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Joiner Tasked for Digital Faulkner Project

The imaginary county in Mississippi that William Faulkner fashioned to serve as the foundation for his fiction will come to vivid, online life in a new digital humanities project involving some two dozen Faulkner scholars from around the country – including Dr. Jennie Joiner, assistant professor of English at Keuka College.

“Dr. Joiner’s participation in this important and prestigious digital humanities project promises to raise Keuka’s profile significantly in the field of digital scholarship,” said Doug Richards, professor of English and chair of the Division  of Humanities and Fine Arts.

Over the next three to five years, Faulkner scholars will collaborate to translate the characters, timelines, dialogue and events of his short stories and novels into interactive online maps that help readers visualize and glean new insights into Faulkner’s works. According to Joiner, Faulkner himself drew a map of Yoknapatawpha indicating locations and events portrayed in his stories.

“He considered it his little postage stamp of native soil of which he was sole owner and proprietor. Thus, this project is  attempting to digitalize his fiction and expand on his mapping,” Joiner explained.

Stephen Railton, professor of English at the University of Virginia, is directing the project and invited Joiner to come aboard in late August. This fall Joiner will team with Taylor Hagood, associate professor of English at Florida Atlantic University, to map a short story “The Unvanquished” (later revised and known as “Riposte in Tertio”), first published in The Saturday Evening Post as part of a 1934 series. Joiner and Hagood are facing a year-end deadline to finish digital mapping of the short story and then, Joiner will be assigned to a team mapping one of Faulkner’s 15 novels.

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William Faulkner illustration Courtesy Albert and Shirley Small Special Collections Library, University of Virginia

The project, which received a nearly $60,000 grant from the National Endowment for the Humanities (NEH), builds upon a 2011 Yoknapatawpha map prototype created by the University of Virginia Library’s Digital Media Lab. The NEH grant was one of 23 awarded through its start-up program to promote progress in the digital humanities. Back in 1957-58, Faulkner held the university’s first writer-in-residence post, so the current online archive includes nearly 30 hours of audio recordings of public readings or remarks he gave, according to a news article from the Virginia website.

According to the website, the project centers on the 15 novels and 48 stories Faulkner wrote between 1926 and 1960 and set in Yoknapatawpha. The prototype models a way to enter every character, location and event from separate works into a robust database that  then maps that data into an atlas of interactive visual resources, according to the demands of each particular story. Ultimately, the entire body of Yoknapatawpha fiction would be linked together in new, cumulative maps enabling scholars or students to study, for example, all black inhabitants and the roles they play in Faulkner’s works, or his representations of violence, religion, or family, the site indicates.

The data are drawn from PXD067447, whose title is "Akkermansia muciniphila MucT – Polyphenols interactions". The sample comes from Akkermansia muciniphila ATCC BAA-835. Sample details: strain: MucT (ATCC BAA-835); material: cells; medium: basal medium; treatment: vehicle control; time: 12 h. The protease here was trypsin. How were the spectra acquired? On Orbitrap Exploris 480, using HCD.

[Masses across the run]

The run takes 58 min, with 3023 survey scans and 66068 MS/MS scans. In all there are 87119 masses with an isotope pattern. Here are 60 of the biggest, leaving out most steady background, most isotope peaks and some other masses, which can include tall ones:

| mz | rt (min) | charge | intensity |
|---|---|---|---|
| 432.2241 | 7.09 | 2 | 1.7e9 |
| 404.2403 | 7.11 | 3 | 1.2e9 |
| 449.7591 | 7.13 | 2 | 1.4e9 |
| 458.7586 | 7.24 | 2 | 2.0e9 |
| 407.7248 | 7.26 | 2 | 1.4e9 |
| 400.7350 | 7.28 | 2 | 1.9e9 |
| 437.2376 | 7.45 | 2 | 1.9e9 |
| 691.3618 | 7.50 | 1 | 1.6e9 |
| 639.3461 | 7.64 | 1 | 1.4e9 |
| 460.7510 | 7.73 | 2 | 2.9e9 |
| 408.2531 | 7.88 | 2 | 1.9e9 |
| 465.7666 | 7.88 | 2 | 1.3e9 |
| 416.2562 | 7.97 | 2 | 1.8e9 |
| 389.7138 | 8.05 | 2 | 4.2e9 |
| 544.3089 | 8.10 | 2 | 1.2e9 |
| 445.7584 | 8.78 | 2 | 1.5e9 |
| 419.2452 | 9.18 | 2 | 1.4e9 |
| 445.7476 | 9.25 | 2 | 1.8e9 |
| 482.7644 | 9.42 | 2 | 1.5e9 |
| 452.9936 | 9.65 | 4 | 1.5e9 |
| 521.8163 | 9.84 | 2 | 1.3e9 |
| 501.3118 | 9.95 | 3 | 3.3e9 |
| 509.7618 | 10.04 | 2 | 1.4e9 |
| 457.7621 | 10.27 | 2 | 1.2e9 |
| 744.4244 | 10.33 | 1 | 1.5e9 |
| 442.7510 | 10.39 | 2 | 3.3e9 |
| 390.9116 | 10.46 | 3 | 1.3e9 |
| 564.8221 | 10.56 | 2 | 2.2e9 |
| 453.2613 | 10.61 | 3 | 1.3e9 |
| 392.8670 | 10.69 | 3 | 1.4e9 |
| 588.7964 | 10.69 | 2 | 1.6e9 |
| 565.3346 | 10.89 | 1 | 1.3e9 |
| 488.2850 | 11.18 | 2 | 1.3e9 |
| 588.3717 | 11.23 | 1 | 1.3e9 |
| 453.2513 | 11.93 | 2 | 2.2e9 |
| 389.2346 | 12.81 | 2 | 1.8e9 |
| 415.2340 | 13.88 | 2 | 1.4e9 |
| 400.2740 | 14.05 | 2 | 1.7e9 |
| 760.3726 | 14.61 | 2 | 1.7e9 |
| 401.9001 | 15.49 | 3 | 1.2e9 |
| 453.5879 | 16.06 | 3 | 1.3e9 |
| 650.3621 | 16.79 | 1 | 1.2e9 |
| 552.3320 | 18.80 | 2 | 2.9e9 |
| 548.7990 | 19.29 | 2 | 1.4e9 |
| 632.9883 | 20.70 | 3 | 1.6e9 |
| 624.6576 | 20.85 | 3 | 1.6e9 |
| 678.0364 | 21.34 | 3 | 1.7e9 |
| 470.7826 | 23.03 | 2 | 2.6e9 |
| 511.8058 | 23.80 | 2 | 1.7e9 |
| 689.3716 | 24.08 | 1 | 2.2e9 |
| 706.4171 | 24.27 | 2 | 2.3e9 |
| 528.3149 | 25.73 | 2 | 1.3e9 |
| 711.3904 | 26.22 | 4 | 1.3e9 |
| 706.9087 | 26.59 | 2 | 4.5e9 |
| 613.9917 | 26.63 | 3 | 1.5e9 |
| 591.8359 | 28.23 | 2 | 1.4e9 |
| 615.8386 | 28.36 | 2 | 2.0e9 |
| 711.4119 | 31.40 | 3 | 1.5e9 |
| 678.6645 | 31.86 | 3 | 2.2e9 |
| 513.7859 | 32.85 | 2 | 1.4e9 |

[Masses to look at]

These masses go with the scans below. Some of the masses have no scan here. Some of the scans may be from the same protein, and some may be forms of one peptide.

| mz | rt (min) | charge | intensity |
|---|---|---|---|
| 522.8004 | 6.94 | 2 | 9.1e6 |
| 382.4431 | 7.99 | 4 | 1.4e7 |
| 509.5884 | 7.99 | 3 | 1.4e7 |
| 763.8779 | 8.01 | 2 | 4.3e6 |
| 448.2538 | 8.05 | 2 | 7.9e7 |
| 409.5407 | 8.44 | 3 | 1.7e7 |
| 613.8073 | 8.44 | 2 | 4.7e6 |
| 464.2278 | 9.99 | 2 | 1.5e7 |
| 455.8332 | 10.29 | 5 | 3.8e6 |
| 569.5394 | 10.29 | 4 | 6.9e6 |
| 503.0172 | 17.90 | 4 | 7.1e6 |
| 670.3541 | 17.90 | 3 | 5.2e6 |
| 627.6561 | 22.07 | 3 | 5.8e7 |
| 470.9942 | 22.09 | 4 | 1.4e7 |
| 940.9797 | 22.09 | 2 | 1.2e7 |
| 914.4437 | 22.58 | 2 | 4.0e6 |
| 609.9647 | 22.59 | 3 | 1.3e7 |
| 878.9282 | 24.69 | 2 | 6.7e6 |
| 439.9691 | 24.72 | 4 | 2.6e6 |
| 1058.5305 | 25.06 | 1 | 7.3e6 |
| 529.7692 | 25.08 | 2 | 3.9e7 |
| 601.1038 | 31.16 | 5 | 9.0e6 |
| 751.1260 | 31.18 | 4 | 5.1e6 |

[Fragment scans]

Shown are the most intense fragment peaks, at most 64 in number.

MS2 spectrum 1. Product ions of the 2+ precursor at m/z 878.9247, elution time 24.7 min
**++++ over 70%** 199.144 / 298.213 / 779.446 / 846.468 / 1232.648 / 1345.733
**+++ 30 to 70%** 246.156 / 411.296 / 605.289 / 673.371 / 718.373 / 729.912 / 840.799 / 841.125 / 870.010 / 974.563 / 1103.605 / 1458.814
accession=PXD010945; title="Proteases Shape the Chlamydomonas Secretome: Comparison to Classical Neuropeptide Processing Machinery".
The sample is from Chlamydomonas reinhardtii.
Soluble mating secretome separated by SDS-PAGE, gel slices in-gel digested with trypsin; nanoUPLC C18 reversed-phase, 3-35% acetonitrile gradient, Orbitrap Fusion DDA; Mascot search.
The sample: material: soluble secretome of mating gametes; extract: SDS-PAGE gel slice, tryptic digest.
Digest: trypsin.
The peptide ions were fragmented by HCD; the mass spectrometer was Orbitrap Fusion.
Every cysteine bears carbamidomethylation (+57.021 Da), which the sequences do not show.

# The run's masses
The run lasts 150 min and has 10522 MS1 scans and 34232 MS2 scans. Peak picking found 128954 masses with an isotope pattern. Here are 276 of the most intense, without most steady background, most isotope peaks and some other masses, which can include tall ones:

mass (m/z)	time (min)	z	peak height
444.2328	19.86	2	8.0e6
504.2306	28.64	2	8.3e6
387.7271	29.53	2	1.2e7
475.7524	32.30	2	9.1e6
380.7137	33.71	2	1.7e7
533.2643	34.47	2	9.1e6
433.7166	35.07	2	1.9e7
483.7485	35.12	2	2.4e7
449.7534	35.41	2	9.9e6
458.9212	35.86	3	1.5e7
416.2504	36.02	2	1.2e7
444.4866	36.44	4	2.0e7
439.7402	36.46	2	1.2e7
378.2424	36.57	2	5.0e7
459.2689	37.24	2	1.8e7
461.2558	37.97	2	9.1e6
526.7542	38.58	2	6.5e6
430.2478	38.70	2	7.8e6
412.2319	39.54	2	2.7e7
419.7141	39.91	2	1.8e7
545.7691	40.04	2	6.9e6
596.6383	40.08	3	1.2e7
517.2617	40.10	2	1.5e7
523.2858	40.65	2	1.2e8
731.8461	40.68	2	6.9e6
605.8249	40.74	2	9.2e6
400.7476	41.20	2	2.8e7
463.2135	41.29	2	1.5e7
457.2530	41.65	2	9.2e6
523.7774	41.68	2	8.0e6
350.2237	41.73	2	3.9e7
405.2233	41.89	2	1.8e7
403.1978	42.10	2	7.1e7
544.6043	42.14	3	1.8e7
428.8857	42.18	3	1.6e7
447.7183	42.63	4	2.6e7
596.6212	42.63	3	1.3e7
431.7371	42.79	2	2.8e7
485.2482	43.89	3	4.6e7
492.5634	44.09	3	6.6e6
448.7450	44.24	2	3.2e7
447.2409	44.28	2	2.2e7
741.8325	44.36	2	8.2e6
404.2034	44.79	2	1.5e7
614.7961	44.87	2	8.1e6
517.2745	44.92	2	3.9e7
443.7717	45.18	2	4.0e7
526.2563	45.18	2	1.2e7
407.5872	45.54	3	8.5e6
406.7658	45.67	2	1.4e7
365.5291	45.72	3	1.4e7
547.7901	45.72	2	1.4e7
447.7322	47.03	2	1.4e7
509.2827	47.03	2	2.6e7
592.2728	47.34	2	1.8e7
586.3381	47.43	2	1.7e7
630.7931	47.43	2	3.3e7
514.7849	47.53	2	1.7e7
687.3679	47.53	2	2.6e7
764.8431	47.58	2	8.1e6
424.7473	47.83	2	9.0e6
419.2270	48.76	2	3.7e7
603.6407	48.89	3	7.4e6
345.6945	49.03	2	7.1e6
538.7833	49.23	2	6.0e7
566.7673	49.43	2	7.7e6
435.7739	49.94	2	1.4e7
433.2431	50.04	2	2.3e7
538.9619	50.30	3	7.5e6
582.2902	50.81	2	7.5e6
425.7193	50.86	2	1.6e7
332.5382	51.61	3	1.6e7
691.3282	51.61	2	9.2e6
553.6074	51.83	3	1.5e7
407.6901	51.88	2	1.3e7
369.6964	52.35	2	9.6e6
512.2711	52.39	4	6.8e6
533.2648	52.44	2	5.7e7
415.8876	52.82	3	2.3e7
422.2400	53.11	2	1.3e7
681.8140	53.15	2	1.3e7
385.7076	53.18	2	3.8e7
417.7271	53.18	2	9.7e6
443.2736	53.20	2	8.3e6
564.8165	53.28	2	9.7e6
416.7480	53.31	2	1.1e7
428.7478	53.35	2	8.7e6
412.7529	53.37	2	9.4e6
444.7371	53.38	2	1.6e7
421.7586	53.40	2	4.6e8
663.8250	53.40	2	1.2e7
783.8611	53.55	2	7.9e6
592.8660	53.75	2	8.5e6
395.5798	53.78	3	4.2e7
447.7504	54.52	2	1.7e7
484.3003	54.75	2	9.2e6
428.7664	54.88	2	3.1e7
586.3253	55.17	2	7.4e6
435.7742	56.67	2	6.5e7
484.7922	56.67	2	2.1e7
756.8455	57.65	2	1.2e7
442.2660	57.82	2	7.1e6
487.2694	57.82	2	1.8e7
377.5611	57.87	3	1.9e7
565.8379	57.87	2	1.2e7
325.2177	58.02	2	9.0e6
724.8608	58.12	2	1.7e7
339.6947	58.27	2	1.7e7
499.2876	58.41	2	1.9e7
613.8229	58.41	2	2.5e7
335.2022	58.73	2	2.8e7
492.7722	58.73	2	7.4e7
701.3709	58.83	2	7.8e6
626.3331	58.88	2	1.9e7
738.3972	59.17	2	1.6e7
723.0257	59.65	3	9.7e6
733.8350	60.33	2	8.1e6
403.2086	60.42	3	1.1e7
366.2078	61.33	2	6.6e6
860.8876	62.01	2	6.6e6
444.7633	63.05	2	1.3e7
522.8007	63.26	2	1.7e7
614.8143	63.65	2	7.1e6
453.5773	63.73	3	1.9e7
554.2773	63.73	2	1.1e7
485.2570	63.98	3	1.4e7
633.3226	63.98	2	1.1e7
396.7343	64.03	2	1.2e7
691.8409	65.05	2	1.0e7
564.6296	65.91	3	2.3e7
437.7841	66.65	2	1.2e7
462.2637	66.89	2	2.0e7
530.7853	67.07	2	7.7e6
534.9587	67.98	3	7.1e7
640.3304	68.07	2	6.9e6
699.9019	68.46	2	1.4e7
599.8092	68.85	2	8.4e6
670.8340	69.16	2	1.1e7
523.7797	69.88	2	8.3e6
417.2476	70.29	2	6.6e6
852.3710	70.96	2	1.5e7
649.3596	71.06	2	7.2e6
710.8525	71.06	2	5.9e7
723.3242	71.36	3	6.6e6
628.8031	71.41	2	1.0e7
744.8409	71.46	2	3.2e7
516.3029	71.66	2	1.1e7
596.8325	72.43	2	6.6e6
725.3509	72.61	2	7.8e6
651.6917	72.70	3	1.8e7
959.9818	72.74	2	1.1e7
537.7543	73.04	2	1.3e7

Joiner’s doctorate, from the University of Kansas, focused on marriage and masculinity in Faulkner’s fiction, and she has published papers on his works and presented at academic conferences. For this new project, once she and Hagood have compared their individual lists of characters, events and places in the short story, they’ll discuss differences and form a final list for input into the database.

However, Joiner said the attention to detail required in each scene “is a very different type of reading and interpretation than I’m used to doing” as what seems relatively simple actually involves complex analysis. The text must be examined to determine whether a location is generated from explicit wording in the story, from one of Faulkner’s original maps, or through interpretive reasoning, she said. Where one scene may clearly state that “a conversation occurs in ‘the cabin,’” another event may take place a “two days ride away,” she noted.

“How does one map this?” Joiner asked. “Which direction?  How far is a day’s ride?  Or if a character leaves at sunup and arrives at sundown, how far is that [distance]?”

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Faulkner's map courtesy Albert and Shirley Small Special Collections Library, University of Virginia

Further, mapping characters or even conversations between characters is similarly challenging, even in determining which are worthy of mapping, she said. Mining the narrative in this way for details “requires a lot of thought and interpretation in relation to other events in the narrative,” Joiner said, adding “it’s also causing me to look at narrative structure in ways I’ve never done before.”

Ultimately, each work should have its own map, cross-referenced against others, enabling readers to pinpoint a specific location and review the breadth of characters in all Faulkner’s fiction that  have a relation to that place as well as the totality of events that happened there, Joiner suggested.

“The really exciting thing is that the entire project is a research project and the range of opportunities for what we can do with the data may not yet be discovered,” she said.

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